NLIHC and the Public and Affordable Housing Research Corporation (PAHRC) released a new report, 2020 Picture of Preservation. The report explores the pivotal role the federal government plays in building and preserving affordable rental housing at a time when millions of people in America face housing instability due to the coronavirus pandemic. The report notes that of the nearly 300,000 federally assisted rental homes with rental contracts or affordability restrictions expiring in the next five years, 58% demonstrate two or more known risk factors for loss from the affordable housing stock.
Even before the pandemic, the United States faced a shortage of seven million affordable rental homes and for the lowest-income renter households. The report finds that just 4.9 million rental homes are subsidized through federal project-based subsidies to serve low-income households, representing only 10% of the entire rental housing stock. Nearly two-thirds of these homes (64%) are more than 20 years old.
Many of these homes are at risk of being lost from the affordable housing stock through expiration of affordability requirements, deteriorating physical conditions, and inadequate federal funding. The report finds that affordability restrictions are set to expire for 299,303 publicly supported homes in the next five years. Fifty-eight percent of these homes demonstrate two or more known risk factors, including no capital subsidies in the past 20 years, for-profit ownership, construction more than 45 years ago, and failing inspection scores.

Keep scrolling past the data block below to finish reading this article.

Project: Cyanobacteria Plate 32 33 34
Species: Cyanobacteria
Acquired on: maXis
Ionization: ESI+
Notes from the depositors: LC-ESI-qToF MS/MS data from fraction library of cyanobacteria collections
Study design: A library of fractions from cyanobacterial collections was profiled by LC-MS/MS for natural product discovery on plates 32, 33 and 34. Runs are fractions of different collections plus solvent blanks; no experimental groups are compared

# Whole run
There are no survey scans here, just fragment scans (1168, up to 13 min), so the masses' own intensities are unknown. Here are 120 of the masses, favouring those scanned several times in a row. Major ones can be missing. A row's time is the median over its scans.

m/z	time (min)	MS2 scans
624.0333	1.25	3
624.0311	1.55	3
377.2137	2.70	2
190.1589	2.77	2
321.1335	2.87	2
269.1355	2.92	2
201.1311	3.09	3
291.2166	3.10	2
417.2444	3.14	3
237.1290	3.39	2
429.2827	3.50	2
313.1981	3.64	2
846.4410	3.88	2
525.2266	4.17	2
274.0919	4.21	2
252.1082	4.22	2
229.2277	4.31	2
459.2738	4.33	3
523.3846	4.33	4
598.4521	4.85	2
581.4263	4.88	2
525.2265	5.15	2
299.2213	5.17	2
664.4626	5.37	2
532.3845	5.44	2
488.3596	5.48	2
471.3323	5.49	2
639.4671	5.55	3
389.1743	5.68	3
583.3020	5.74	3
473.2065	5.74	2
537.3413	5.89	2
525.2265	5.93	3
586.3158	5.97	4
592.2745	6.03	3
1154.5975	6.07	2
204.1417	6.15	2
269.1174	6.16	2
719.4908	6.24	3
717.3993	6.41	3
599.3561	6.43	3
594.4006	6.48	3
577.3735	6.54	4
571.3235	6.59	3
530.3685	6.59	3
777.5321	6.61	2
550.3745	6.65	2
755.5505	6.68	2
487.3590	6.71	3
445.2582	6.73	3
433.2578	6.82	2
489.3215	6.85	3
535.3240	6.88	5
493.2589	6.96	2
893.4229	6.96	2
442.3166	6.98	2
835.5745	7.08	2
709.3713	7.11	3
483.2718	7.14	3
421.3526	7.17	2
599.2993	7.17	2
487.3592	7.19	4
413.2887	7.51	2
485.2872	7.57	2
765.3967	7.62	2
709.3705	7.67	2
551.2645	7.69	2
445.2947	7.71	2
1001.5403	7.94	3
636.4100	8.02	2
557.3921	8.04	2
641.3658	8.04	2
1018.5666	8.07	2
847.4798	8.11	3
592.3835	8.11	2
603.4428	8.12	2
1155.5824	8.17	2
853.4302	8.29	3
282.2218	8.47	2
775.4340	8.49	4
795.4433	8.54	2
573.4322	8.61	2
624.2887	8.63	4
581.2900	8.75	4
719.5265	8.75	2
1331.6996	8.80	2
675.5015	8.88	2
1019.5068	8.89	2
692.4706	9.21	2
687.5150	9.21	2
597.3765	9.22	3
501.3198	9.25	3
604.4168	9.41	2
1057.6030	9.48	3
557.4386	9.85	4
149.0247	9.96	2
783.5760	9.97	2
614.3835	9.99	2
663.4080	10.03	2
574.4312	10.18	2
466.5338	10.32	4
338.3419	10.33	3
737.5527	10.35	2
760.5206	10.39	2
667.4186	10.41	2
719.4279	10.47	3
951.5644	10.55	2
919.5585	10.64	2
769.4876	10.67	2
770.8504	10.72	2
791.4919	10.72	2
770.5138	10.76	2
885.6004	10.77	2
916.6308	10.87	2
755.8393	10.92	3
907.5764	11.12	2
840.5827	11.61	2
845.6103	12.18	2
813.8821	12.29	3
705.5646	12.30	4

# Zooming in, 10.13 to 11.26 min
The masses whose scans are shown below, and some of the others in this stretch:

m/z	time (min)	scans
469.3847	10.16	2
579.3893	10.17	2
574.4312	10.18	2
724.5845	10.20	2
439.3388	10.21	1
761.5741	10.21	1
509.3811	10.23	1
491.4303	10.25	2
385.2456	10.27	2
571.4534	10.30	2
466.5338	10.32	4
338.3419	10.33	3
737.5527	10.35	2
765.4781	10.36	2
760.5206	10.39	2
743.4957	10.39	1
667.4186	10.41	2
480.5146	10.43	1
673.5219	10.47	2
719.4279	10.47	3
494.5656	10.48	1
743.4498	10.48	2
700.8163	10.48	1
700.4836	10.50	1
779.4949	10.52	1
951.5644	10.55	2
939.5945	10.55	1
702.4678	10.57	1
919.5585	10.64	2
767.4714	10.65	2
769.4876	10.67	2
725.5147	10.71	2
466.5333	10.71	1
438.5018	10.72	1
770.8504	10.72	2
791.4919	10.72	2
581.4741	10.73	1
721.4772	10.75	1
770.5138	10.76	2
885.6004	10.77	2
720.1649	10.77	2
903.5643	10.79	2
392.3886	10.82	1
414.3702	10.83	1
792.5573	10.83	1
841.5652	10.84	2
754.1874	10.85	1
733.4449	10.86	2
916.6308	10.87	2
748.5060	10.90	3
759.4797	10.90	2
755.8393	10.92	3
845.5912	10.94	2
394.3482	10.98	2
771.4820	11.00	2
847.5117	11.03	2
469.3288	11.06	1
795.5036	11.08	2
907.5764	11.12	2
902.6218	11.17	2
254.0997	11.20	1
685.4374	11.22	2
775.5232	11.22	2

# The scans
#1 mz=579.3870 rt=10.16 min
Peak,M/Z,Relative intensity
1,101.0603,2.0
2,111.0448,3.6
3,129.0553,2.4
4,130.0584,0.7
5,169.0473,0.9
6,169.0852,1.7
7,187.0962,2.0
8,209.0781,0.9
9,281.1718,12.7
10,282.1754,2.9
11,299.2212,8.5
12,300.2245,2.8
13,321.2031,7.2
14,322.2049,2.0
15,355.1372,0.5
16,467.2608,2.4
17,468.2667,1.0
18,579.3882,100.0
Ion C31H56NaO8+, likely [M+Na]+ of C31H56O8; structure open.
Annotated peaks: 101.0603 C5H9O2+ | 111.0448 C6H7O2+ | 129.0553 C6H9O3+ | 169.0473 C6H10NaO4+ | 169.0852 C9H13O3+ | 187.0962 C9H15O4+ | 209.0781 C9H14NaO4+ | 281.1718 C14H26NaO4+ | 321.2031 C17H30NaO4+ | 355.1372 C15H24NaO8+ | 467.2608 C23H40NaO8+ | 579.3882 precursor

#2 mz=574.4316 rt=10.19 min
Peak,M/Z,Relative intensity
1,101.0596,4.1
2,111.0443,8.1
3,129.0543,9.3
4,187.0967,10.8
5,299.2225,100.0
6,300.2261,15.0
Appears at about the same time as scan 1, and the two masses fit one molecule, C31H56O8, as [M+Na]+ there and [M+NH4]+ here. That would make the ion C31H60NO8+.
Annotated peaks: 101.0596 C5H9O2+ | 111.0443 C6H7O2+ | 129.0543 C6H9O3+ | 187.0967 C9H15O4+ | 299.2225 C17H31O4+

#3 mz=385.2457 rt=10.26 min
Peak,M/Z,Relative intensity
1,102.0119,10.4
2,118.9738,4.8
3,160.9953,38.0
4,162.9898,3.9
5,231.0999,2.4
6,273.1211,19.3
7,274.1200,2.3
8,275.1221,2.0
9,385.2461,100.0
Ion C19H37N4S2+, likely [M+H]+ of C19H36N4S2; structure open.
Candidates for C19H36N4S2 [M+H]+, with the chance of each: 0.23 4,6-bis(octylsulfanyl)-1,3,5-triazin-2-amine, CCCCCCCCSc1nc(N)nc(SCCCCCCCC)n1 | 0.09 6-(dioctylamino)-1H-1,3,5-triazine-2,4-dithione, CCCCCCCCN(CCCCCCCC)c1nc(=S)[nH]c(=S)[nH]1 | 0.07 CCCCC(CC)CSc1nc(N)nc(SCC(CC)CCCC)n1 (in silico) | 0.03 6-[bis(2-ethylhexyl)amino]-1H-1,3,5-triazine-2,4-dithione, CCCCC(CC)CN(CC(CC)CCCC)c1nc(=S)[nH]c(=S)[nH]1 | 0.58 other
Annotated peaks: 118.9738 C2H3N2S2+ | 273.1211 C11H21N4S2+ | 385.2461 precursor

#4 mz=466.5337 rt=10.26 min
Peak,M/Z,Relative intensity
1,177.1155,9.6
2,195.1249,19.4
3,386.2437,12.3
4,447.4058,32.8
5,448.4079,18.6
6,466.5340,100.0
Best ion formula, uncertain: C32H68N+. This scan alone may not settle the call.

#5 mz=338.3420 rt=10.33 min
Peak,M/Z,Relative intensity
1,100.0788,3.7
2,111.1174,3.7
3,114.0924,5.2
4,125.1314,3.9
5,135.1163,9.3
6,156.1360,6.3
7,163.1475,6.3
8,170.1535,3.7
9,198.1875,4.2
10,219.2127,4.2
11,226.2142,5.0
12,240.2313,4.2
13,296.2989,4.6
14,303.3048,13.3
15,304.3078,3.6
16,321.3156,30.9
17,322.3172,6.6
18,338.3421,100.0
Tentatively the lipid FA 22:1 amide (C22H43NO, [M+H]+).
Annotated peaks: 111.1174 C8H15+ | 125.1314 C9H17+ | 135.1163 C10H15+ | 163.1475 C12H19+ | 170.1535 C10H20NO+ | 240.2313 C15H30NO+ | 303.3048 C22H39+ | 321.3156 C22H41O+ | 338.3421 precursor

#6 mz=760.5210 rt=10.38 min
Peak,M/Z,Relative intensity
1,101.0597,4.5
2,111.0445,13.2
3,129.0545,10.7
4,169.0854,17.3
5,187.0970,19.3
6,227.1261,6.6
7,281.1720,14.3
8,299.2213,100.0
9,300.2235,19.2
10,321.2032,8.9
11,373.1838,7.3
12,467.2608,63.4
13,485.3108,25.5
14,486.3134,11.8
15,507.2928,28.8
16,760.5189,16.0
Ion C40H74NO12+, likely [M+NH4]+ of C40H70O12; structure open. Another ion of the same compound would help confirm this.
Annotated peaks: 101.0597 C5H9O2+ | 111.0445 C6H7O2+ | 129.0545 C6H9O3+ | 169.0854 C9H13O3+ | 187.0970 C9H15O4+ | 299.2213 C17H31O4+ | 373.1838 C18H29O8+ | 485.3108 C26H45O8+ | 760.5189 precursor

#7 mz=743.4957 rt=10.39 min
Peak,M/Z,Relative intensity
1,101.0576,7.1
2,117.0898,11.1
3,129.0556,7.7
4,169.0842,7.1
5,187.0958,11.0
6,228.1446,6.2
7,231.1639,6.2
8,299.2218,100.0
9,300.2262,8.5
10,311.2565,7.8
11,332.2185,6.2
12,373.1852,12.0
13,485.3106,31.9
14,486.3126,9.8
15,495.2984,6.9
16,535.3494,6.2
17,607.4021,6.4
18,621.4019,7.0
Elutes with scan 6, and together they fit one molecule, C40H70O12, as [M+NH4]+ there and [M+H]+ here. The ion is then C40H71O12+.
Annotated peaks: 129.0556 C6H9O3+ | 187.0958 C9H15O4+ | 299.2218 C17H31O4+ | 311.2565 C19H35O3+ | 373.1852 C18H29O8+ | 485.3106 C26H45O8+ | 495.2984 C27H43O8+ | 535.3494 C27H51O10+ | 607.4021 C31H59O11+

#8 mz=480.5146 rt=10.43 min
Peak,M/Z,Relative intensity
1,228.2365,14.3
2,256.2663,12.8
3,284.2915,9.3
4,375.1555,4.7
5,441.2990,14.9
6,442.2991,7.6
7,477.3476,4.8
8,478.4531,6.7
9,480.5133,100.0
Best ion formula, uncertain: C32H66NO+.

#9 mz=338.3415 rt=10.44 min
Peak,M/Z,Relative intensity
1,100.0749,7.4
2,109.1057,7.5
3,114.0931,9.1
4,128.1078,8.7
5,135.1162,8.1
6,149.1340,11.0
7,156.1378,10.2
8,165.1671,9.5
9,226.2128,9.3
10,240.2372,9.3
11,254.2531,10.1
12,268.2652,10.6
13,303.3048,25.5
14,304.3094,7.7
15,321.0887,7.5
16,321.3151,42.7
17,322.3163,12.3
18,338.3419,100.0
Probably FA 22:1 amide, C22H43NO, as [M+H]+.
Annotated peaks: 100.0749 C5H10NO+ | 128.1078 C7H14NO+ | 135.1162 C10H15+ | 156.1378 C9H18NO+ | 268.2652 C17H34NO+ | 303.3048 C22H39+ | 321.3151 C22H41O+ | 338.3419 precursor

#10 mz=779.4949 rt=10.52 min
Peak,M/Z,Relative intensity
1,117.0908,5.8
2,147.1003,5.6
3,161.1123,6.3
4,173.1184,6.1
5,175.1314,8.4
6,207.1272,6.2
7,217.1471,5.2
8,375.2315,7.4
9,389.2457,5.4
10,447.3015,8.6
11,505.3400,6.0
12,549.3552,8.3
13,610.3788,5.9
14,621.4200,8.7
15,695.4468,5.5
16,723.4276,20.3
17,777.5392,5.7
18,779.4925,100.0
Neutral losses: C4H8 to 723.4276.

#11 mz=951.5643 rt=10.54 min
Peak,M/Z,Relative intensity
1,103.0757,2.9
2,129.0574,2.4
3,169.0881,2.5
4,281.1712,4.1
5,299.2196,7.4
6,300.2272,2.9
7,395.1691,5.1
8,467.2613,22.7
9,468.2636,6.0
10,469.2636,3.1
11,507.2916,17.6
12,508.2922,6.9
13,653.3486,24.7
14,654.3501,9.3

NLIHC and PAHRC used information from the National Housing Preservation Database (NHPD) and other sources to compile the findings in the report. “We hope local planners, policymakers, and housing professionals will use these data and the findings from this report to inform their local housing preservation plans,” said PAHRC Director of Research and Industry Intelligence Keely Stater.
Given limited resources, communities often struggle to meet their preservation needs while still building new affordable homes. The report concludes that the preservation of federally assisted rental housing requires an increase in funding for the national Housing Trust Fund, the Low-Income Housing Tax Credit, Section 515 Rural Rental Housing program, and the public housing capital fund. “Given the importance of affordable housing to families’ well-being and to public health, there is an urgent need for significant federal investments in programs that preserve existing affordable homes,” said NLIHC President and CEO Diane Yentel.
Affordable housing preservation must also be supported by policies that promote long-term affordability, such as incentivizing or requiring owners to agree to longer affordable periods and by adopting first right of refusal if an owner wishes to sell.
The 2020 Picture of Preservation is available here.
Statewide preservation profiles are available here